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Talk:Transcoding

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Dear DpandKp, I would suggest that Manovich's use of the term is less technical or mechanical that you are interpreting. I believe he is referring to a manner in which we (people) try and understand computers in terms of how we work and in turn shape them in that image. But, the flip side of that is that because some of us so wholly rely on the computer to work, communicate, play, etc.. we in turn are reshaping the image of ourselves in the image of the computer. In terms of Transcoding, the mp3 example highlights what we, the music listener / computer user now expect music to be. A "what I want, when I want it" piece of data we'll get from our computing device whenever we damn well feel like it.
 
 
[[User:Chicagogreen|Chicagogreen]] 19:48, 19 March 2008 (UTC)
 
 
 
 
I believe using the concept of mp3 transcoding is not a good example for this topic unless you are specifically talking about going from something like a tape to mp3 or vinyl to mp3. My reasoning behind this is something that you mention in the example regarding headers. There is very little difference between most audio formats but since most people talk about going from cds to mp3, this will be the example I look at. To start with, the information on a cd is already considered digital and therefore transcoding isnt really done other than swapping out a few bits of header information to tell the computer how to handle the file. Secondly, when an mp3 is made all that really happens as far as I know is that algorithms are ran that eliminate sound frequencies that humans cant hear, but do generate more size for a sound file. Just because we cant hear it, doesnt mean it isnt there. Therefore, i dont think that mp3 is a good example of transcoding as the format stays the same really, but the instructions for the format change. This is in my opinion different than what transcoding means which put in very general terms, means translating from one format to another. A couple of examples which I think are similar to this idea.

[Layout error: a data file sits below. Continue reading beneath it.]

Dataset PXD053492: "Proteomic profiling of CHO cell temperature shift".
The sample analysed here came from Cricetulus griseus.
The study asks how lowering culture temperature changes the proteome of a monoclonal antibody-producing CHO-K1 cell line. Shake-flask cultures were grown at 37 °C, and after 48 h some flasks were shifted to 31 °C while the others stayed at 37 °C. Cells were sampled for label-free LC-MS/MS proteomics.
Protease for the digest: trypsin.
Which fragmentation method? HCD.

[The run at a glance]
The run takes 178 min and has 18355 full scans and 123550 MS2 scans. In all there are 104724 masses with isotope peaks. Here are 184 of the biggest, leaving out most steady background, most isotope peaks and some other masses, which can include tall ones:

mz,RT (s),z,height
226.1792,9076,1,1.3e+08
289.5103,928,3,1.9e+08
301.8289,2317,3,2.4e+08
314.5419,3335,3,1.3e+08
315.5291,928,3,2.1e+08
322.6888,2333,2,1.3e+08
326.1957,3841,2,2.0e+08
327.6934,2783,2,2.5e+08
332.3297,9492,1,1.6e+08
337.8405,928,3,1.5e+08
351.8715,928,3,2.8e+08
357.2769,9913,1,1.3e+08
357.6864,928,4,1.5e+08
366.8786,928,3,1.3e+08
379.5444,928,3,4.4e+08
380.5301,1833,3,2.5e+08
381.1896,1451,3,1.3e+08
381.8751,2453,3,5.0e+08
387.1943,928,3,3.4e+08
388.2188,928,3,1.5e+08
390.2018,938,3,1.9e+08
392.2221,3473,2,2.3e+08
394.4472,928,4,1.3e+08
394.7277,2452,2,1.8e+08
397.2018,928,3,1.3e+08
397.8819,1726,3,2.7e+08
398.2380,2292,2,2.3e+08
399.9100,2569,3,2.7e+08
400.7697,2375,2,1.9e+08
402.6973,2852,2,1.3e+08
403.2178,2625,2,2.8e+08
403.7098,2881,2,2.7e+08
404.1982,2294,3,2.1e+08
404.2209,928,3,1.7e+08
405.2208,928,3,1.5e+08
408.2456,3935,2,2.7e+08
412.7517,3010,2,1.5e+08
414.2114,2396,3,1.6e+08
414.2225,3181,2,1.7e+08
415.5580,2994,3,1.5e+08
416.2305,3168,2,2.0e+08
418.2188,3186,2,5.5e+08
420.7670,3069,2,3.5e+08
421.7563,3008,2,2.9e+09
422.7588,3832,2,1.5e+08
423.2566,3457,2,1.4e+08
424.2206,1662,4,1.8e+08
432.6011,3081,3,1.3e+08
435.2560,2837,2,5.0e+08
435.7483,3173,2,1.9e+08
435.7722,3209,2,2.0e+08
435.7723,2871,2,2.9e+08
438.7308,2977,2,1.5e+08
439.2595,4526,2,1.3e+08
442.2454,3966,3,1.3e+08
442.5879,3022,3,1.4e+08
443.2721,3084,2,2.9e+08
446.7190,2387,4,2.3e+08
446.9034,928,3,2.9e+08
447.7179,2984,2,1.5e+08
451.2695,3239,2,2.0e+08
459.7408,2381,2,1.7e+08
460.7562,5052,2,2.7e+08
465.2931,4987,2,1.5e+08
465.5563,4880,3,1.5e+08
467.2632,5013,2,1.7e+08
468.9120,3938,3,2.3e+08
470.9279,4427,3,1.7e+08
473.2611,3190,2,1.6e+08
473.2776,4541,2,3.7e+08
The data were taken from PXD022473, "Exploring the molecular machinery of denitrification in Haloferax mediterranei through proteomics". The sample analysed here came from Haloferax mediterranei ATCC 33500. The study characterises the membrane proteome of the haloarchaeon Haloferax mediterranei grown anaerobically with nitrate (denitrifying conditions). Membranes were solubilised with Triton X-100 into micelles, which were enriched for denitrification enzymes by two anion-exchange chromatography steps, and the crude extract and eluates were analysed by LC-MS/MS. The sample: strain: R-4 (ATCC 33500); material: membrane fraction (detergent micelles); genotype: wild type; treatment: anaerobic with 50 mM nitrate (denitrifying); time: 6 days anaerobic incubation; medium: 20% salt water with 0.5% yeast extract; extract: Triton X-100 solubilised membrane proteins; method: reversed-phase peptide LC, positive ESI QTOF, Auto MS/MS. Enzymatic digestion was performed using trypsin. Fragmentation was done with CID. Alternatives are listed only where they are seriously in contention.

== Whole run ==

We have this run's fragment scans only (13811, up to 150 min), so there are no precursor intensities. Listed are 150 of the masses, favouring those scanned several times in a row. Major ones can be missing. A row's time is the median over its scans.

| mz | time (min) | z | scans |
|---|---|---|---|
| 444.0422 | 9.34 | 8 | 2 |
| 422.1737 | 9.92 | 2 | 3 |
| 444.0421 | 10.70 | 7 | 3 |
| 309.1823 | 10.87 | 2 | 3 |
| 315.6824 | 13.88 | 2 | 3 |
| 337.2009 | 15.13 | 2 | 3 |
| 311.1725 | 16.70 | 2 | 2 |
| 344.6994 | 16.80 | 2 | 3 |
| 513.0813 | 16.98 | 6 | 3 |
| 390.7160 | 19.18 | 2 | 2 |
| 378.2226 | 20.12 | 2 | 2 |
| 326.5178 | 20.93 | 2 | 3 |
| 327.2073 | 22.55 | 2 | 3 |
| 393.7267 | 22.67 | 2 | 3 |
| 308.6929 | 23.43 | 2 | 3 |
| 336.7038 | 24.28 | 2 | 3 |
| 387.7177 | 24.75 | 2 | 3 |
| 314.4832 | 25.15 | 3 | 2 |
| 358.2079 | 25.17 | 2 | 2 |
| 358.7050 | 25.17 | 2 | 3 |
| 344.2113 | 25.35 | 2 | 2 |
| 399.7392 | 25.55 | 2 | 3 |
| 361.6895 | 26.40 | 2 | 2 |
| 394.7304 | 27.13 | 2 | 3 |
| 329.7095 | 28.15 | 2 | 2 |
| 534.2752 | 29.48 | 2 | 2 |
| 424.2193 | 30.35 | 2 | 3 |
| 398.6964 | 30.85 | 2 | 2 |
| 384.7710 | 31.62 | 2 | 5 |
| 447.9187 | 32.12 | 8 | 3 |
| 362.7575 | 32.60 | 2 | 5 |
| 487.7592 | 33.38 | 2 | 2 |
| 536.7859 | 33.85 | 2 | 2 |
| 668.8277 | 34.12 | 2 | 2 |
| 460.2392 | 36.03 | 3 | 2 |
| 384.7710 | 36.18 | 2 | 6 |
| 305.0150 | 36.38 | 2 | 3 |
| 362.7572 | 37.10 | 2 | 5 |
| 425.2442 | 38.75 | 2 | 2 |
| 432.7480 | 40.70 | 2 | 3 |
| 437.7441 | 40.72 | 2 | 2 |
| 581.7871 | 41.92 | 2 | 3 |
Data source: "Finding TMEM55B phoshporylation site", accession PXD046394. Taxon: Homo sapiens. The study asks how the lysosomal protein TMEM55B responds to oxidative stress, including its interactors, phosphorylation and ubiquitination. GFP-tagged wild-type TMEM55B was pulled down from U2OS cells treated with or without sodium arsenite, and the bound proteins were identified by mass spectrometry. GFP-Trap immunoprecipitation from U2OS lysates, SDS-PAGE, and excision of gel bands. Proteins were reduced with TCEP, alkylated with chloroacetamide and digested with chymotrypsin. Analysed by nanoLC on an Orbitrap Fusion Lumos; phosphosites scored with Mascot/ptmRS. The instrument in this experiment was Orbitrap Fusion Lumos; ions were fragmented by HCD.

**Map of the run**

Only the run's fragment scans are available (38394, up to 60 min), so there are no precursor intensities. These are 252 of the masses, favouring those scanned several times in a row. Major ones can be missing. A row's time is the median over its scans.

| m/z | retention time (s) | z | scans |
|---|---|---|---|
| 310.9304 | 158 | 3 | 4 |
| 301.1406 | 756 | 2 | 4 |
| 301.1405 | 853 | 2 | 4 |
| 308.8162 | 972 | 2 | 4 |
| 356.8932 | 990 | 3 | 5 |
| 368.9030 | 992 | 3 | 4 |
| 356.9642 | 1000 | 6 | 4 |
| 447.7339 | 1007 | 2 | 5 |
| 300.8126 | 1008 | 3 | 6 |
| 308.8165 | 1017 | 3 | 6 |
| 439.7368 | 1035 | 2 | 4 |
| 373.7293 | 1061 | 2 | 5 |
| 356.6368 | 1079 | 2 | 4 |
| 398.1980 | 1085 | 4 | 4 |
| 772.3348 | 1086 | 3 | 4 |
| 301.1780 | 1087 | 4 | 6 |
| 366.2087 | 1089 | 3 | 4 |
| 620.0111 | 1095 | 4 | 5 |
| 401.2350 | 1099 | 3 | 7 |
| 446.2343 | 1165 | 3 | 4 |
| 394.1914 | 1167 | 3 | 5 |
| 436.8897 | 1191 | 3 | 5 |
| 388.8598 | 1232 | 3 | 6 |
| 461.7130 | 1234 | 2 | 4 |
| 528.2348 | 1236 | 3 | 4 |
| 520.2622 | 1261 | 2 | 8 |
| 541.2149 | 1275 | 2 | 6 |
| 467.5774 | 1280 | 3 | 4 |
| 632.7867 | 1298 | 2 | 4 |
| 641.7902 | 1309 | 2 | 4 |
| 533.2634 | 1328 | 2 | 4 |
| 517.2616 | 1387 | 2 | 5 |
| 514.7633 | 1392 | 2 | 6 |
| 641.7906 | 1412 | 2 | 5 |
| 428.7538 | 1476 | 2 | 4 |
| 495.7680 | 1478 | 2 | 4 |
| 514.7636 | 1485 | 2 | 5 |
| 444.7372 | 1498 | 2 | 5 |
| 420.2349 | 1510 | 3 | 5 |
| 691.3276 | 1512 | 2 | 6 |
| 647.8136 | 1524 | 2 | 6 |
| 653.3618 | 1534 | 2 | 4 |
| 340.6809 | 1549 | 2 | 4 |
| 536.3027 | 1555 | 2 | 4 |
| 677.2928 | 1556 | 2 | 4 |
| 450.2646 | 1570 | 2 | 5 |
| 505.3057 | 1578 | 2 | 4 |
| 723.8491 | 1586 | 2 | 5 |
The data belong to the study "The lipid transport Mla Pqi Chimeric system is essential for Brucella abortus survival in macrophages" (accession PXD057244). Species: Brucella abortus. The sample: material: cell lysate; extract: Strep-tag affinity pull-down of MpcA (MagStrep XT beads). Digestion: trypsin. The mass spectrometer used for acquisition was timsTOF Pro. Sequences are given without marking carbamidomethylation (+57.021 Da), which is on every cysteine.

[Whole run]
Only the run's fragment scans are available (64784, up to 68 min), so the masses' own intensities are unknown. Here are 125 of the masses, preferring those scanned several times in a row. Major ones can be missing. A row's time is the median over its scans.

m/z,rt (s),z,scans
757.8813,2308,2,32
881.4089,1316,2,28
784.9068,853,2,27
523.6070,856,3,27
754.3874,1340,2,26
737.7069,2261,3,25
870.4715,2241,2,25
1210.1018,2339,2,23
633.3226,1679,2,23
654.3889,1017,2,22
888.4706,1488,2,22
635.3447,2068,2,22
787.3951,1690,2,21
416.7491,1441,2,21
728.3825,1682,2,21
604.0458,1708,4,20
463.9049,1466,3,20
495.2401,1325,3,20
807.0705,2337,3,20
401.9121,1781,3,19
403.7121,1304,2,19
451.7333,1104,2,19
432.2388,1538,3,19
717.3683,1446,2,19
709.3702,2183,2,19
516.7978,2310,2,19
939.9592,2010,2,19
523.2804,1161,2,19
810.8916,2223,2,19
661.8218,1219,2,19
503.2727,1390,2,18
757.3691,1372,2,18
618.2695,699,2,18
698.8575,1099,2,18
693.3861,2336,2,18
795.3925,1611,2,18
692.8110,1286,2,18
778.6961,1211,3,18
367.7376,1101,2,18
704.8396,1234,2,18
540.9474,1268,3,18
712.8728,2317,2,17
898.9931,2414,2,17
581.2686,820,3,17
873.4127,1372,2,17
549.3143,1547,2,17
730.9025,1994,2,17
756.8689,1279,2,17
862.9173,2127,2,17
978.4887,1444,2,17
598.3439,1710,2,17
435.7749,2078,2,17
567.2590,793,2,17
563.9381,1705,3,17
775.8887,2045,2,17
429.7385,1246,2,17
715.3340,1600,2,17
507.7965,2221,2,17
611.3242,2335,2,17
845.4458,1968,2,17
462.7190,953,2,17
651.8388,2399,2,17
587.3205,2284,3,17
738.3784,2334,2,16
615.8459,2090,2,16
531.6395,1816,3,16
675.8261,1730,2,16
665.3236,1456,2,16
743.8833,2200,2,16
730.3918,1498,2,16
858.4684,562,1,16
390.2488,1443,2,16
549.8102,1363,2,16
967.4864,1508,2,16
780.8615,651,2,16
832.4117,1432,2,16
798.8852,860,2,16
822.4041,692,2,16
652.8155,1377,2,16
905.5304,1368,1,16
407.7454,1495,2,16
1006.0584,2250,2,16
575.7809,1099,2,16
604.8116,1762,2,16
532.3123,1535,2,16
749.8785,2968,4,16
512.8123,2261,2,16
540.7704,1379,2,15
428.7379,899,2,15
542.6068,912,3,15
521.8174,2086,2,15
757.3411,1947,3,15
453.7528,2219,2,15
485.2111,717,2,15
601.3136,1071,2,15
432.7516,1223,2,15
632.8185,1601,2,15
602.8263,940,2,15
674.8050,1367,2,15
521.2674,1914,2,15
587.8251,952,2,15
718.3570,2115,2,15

I believe using the concept of mp3 transcoding is not a good example for this topic unless you are specifically talking about going from something like a tape to mp3 or vinyl to mp3. My reasoning behind this is something that you mention in the example regarding headers. There is very little difference between most audio formats but since most people talk about going from cds to mp3, this will be the example I look at. To start with, the information on a cd is already considered digital and therefore transcoding isnt really done other than swapping out a few bits of header information to tell the computer how to handle the file. Secondly, when an mp3 is made all that really happens as far as I know is that algorithms are ran that eliminate sound frequencies that humans cant hear, but do generate more size for a sound file. Just because we cant hear it, doesnt mean it isnt there. Therefore, i dont think that mp3 is a good example of transcoding as the format stays the same really, but the instructions for the format change. This is in my opinion different than what transcoding means which put in very general terms, means translating from one format to another. A couple of examples which I think are similar to this idea.
   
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